House creates Special Investigating Committee to remove Rep. Arroyo from office, leading to Arroyo’s resignation Friday. The newly-created Special Investigating Committee was to meet on Friday to begin its investigation into the charges against Rep. Luis Arroyo. The Committee was formed viaa power enumerated under House Rule 91 that allows for disciplinary action following an investigation. However, prior to the Special Investigating Committee’s first scheduled meeting on Friday, Rep. Arroyo resigned from office.
Mayor Lori Lightfoot’s new tax demands receive lukewarm response from General Assembly. The tax demands included a proposed new transfer tax on higher-value real estate. Transfer taxes are paid on each transaction, which means that the buyer pays more and the seller gets less than would otherwise have been received. The Lightfoot transfer tax proposal would impose a “progressive” tax upon higher-value parcels of real property.
Critics of the proposal pointed out the vital nature of Chicago property values and real estate redevelopment to the overall economic climate of the city. The proposal was slated to generate $125 million in tax revenue from buyers and sellers in 2020, making this an essential slice in the closing of Chicago’s current $830 million annual budget deficit. However, the city of Chicago must have the consent of the State to impose this new tax structure upon real estate transactions.
Bill to ban sweepstakes machines. Sweepstakes machines are devices that give out tiny prizes if you put money into them – but the prizes are different from play to play. In many locations throughout Illinois, there is a “street understanding” that the machines, if they are played within the line of sight of a worker of the place where the machine is located, can be played like slots and some (not all) of the tiny prizes can be presented to the worker and redeemed for real cash. These “street slots” are set up in cities and towns, like Chicago, where video gaming terminals are banned by law. Unlike video gaming terminals, sweepstakes machines exist in a gray market. They are not inspected by authorities, their owners are not licensed, and they do not pay taxes to the State or to local governments.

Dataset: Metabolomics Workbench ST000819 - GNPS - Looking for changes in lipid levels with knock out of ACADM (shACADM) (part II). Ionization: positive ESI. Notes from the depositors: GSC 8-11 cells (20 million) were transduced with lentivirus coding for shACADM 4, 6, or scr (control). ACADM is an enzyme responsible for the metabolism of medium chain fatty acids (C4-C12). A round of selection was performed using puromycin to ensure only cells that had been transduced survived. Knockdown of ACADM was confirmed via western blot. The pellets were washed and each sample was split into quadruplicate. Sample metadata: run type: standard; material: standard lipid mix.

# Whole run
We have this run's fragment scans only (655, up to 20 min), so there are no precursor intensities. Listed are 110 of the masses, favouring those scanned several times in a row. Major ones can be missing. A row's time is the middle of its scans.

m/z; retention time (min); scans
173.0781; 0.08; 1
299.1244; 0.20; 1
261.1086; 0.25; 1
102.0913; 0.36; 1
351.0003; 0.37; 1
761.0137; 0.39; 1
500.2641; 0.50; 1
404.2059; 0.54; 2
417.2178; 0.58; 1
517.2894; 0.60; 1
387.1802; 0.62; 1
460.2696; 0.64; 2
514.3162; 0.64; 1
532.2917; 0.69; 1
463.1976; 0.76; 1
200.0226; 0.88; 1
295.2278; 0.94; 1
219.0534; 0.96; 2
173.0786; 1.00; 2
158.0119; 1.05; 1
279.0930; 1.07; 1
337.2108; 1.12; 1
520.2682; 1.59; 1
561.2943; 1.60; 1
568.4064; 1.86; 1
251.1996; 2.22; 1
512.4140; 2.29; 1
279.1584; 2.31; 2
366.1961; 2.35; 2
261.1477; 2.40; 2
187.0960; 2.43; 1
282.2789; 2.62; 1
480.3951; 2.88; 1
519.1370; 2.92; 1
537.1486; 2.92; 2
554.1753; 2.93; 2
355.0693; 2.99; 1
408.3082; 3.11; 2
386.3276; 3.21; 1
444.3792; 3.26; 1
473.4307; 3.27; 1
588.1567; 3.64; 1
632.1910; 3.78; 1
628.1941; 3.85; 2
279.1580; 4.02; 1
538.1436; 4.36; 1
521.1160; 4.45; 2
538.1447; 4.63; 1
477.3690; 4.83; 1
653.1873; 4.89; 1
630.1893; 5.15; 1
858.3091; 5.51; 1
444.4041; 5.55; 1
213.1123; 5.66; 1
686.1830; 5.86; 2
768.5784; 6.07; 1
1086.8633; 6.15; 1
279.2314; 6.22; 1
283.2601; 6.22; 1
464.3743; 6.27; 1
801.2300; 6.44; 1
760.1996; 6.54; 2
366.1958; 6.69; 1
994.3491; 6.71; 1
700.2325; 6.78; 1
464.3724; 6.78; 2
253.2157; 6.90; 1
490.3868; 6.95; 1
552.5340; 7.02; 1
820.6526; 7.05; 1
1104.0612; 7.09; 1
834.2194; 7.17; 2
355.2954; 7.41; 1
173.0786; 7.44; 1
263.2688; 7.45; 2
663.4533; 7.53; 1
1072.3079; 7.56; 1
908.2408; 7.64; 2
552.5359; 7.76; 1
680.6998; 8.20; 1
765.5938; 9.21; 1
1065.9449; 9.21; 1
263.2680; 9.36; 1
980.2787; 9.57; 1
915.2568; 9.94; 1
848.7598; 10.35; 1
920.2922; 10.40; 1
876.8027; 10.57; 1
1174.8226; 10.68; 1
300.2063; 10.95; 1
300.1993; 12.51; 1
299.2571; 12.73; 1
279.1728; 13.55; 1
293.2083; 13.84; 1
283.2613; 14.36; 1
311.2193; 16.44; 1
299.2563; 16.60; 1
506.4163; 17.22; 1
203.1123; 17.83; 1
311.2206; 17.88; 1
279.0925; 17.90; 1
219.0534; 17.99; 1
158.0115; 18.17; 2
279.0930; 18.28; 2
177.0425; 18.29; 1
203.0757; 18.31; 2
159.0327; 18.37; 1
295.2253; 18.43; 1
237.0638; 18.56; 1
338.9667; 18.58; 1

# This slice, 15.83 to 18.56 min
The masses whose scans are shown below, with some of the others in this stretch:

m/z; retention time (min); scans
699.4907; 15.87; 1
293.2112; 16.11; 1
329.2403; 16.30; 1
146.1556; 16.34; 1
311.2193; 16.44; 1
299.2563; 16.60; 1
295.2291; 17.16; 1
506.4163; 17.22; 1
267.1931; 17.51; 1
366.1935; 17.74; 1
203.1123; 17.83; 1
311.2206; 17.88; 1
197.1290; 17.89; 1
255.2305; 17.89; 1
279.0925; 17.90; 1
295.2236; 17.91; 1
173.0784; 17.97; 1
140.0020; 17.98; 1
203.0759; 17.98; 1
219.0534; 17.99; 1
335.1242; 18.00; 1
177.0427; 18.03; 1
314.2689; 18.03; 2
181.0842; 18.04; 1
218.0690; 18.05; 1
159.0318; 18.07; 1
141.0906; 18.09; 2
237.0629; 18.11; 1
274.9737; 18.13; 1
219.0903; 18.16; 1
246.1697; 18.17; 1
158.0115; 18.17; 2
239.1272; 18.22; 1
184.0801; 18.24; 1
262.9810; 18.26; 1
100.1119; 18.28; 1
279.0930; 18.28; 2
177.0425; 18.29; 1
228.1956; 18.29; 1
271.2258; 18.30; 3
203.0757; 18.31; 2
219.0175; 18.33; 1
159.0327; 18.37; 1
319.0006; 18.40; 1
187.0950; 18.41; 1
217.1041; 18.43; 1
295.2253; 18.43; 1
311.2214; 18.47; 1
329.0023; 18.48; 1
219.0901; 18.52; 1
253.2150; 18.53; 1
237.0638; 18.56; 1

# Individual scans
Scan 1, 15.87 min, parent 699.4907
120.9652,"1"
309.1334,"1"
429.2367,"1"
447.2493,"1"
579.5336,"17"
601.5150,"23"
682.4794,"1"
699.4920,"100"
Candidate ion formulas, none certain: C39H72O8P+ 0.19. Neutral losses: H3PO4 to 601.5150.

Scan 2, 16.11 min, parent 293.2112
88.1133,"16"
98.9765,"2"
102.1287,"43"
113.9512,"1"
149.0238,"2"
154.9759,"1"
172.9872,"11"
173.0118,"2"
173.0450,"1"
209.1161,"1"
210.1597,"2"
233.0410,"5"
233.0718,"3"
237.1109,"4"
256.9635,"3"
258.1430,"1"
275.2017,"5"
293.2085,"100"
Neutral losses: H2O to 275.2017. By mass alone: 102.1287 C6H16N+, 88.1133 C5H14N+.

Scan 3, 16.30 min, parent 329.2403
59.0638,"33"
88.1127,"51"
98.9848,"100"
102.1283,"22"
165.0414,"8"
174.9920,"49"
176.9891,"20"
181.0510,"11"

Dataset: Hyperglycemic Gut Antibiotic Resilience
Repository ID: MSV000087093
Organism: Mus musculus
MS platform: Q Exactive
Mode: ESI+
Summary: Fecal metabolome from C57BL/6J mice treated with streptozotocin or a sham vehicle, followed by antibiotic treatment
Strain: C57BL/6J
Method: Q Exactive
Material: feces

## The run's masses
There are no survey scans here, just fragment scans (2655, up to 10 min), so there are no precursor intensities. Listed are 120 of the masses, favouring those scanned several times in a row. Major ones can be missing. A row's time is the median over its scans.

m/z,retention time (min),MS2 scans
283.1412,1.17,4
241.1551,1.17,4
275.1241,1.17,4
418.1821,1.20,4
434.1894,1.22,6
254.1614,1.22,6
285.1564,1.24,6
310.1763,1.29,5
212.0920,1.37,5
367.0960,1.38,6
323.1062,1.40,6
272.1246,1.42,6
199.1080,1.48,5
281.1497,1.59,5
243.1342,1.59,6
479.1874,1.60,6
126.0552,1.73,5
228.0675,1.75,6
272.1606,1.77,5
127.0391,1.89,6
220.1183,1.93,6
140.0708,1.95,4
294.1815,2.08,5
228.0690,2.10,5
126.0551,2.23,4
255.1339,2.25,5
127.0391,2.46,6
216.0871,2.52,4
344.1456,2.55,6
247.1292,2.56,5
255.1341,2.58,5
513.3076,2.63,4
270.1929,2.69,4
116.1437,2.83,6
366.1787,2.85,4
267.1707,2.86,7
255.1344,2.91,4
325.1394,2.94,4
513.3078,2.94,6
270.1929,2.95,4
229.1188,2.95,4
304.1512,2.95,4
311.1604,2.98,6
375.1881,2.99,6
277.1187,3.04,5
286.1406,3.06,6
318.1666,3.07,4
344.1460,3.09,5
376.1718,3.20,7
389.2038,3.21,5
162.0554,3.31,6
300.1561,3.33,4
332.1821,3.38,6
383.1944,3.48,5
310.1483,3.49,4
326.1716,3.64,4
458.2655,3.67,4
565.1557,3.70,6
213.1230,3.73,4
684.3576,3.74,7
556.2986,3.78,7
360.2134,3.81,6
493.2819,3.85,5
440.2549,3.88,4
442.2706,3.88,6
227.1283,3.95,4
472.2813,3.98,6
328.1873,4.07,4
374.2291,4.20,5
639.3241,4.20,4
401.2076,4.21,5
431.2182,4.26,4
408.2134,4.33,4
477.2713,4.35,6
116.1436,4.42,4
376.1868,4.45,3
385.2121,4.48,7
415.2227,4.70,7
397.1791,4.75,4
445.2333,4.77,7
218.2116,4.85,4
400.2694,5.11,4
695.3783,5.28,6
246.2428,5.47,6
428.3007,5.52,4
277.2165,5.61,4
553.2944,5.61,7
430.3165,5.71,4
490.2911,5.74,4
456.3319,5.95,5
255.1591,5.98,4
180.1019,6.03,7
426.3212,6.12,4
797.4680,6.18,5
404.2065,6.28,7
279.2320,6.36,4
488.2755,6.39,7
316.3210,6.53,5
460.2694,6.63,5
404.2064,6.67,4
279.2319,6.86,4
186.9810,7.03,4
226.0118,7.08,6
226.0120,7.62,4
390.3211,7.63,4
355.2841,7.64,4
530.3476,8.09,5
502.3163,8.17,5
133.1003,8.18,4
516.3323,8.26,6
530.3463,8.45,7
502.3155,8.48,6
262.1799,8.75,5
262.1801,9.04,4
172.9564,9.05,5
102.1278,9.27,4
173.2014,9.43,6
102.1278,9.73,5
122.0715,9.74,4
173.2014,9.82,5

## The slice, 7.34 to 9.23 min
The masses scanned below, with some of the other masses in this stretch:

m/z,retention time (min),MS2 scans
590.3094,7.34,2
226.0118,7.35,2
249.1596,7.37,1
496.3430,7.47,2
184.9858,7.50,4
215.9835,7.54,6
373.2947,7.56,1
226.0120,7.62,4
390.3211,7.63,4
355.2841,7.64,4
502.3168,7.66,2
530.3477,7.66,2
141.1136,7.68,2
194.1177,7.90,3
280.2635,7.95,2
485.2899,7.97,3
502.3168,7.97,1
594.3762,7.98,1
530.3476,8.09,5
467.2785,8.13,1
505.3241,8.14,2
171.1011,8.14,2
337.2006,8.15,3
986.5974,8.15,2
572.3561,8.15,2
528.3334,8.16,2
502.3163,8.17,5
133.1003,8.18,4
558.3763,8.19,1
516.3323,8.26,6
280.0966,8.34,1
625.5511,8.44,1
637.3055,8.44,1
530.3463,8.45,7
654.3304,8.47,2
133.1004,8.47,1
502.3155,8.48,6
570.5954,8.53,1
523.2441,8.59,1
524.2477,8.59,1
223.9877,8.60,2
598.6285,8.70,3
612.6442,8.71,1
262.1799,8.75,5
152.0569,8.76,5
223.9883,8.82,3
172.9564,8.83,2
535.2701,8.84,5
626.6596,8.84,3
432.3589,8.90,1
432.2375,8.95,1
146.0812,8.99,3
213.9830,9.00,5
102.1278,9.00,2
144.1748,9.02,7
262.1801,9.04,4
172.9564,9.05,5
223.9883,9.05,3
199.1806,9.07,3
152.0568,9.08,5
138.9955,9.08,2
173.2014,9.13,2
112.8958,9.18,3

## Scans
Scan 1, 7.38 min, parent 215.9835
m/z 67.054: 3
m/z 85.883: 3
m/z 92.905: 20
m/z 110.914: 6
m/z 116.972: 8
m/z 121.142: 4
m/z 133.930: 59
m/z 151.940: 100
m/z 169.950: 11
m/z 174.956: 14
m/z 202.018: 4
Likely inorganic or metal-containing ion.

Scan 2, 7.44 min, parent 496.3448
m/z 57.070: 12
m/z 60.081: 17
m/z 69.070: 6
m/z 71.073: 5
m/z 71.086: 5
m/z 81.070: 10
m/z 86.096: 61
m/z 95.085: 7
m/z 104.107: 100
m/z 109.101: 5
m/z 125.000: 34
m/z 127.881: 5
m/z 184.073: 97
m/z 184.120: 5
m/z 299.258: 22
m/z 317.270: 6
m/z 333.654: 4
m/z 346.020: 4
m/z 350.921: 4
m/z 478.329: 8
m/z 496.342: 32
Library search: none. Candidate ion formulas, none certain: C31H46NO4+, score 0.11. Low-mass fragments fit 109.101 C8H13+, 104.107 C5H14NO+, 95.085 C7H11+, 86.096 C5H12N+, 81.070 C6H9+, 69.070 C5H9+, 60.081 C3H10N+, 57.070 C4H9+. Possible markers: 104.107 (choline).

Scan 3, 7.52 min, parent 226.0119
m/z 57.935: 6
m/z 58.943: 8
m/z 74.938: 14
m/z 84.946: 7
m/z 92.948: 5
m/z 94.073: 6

States like North Carolina and Virginia have taken steps to ban sweepstakes slot machines within their state lines. HB 3940 was filed to ban sweepstakes machines in Illinois. The language of the ban covers all machines that give out unequal prizes at random.
Illinois House votes to allow endorsement deals for college athletes. The provisions of HB 3904 will move towards ending amateurism in U.S. college athletics. Under the traditional principles that have governed this branch of American sports, athletes get college scholarships. They voluntarily relinquish cash pay as part of their learning experience and to gain skills in teamwork for the future. Experts believe that only a tiny minority of college athletes will enjoy any financial benefit from the right to sell their names and likenesses to commercial sponsors.
The measure would become fully effective in 2023. Proponents of the measure assert that it will allow college athletes, including athletes in sports sponsored by the National Collegiate Athletic Association (NCAA), to sign contracts that maintain control of their personal identities. If this bill becomes law, these student-athletes will begin to enjoy the right to sell their names and images as they pursue their education. California has enacted a similar law.
The Illinois House debated HB 3904 on Wednesday, October 30. The vote was 86-25-3, sending the measure to the Senate for further consideration. Many of the people that this bill looks at are legal minors who do not yet have the right to sign contracts on their own, and this measure may have to be amended in a way that will require the House to vote on it a second time.
Local police/fire pension consolidation. The Illinois Pension Consolidation Feasibility Task Force has issued a report and recommendation intended to reduce the burdens of police and firefighter pensions upon Illinois property taxpayers. A greater and greater share of Illinois’ property taxes paid to local units of government is going to maintain the independent operations of the 650 pension funds that pay benefits to disabled and retired Illinois local police officers and firefighters.
The Task Force report, looking at the ways similar service benefit programs operate in other states, recommends that all of these police officer pension programs and all of these firefighter pension programs, other than the programs operated for these service responders in the city of Chicago, be consolidated into a single agency that can be managed statewide. Consolidation will reduce the administrative burdens of operating more than six hundred separate pension-fund managements. Each pension fund will maintain separate accounts within the consolidated agency, under conditions similar to those operated by the Illinois Municipal Retirement Fund IMRF). The IMRF is an independent statewide agency that looks after the pensions of local government employees who are not police/fire service responders. The IMRF’s performance is generally praised: it is the one large Illinois public-sector pension agency that has not run a massive deficit.
The Task Force’s report and recommendation was discussed this week by Illinois House and Senate members during their session in Springfield. Continued discussion of this issue is possible in November.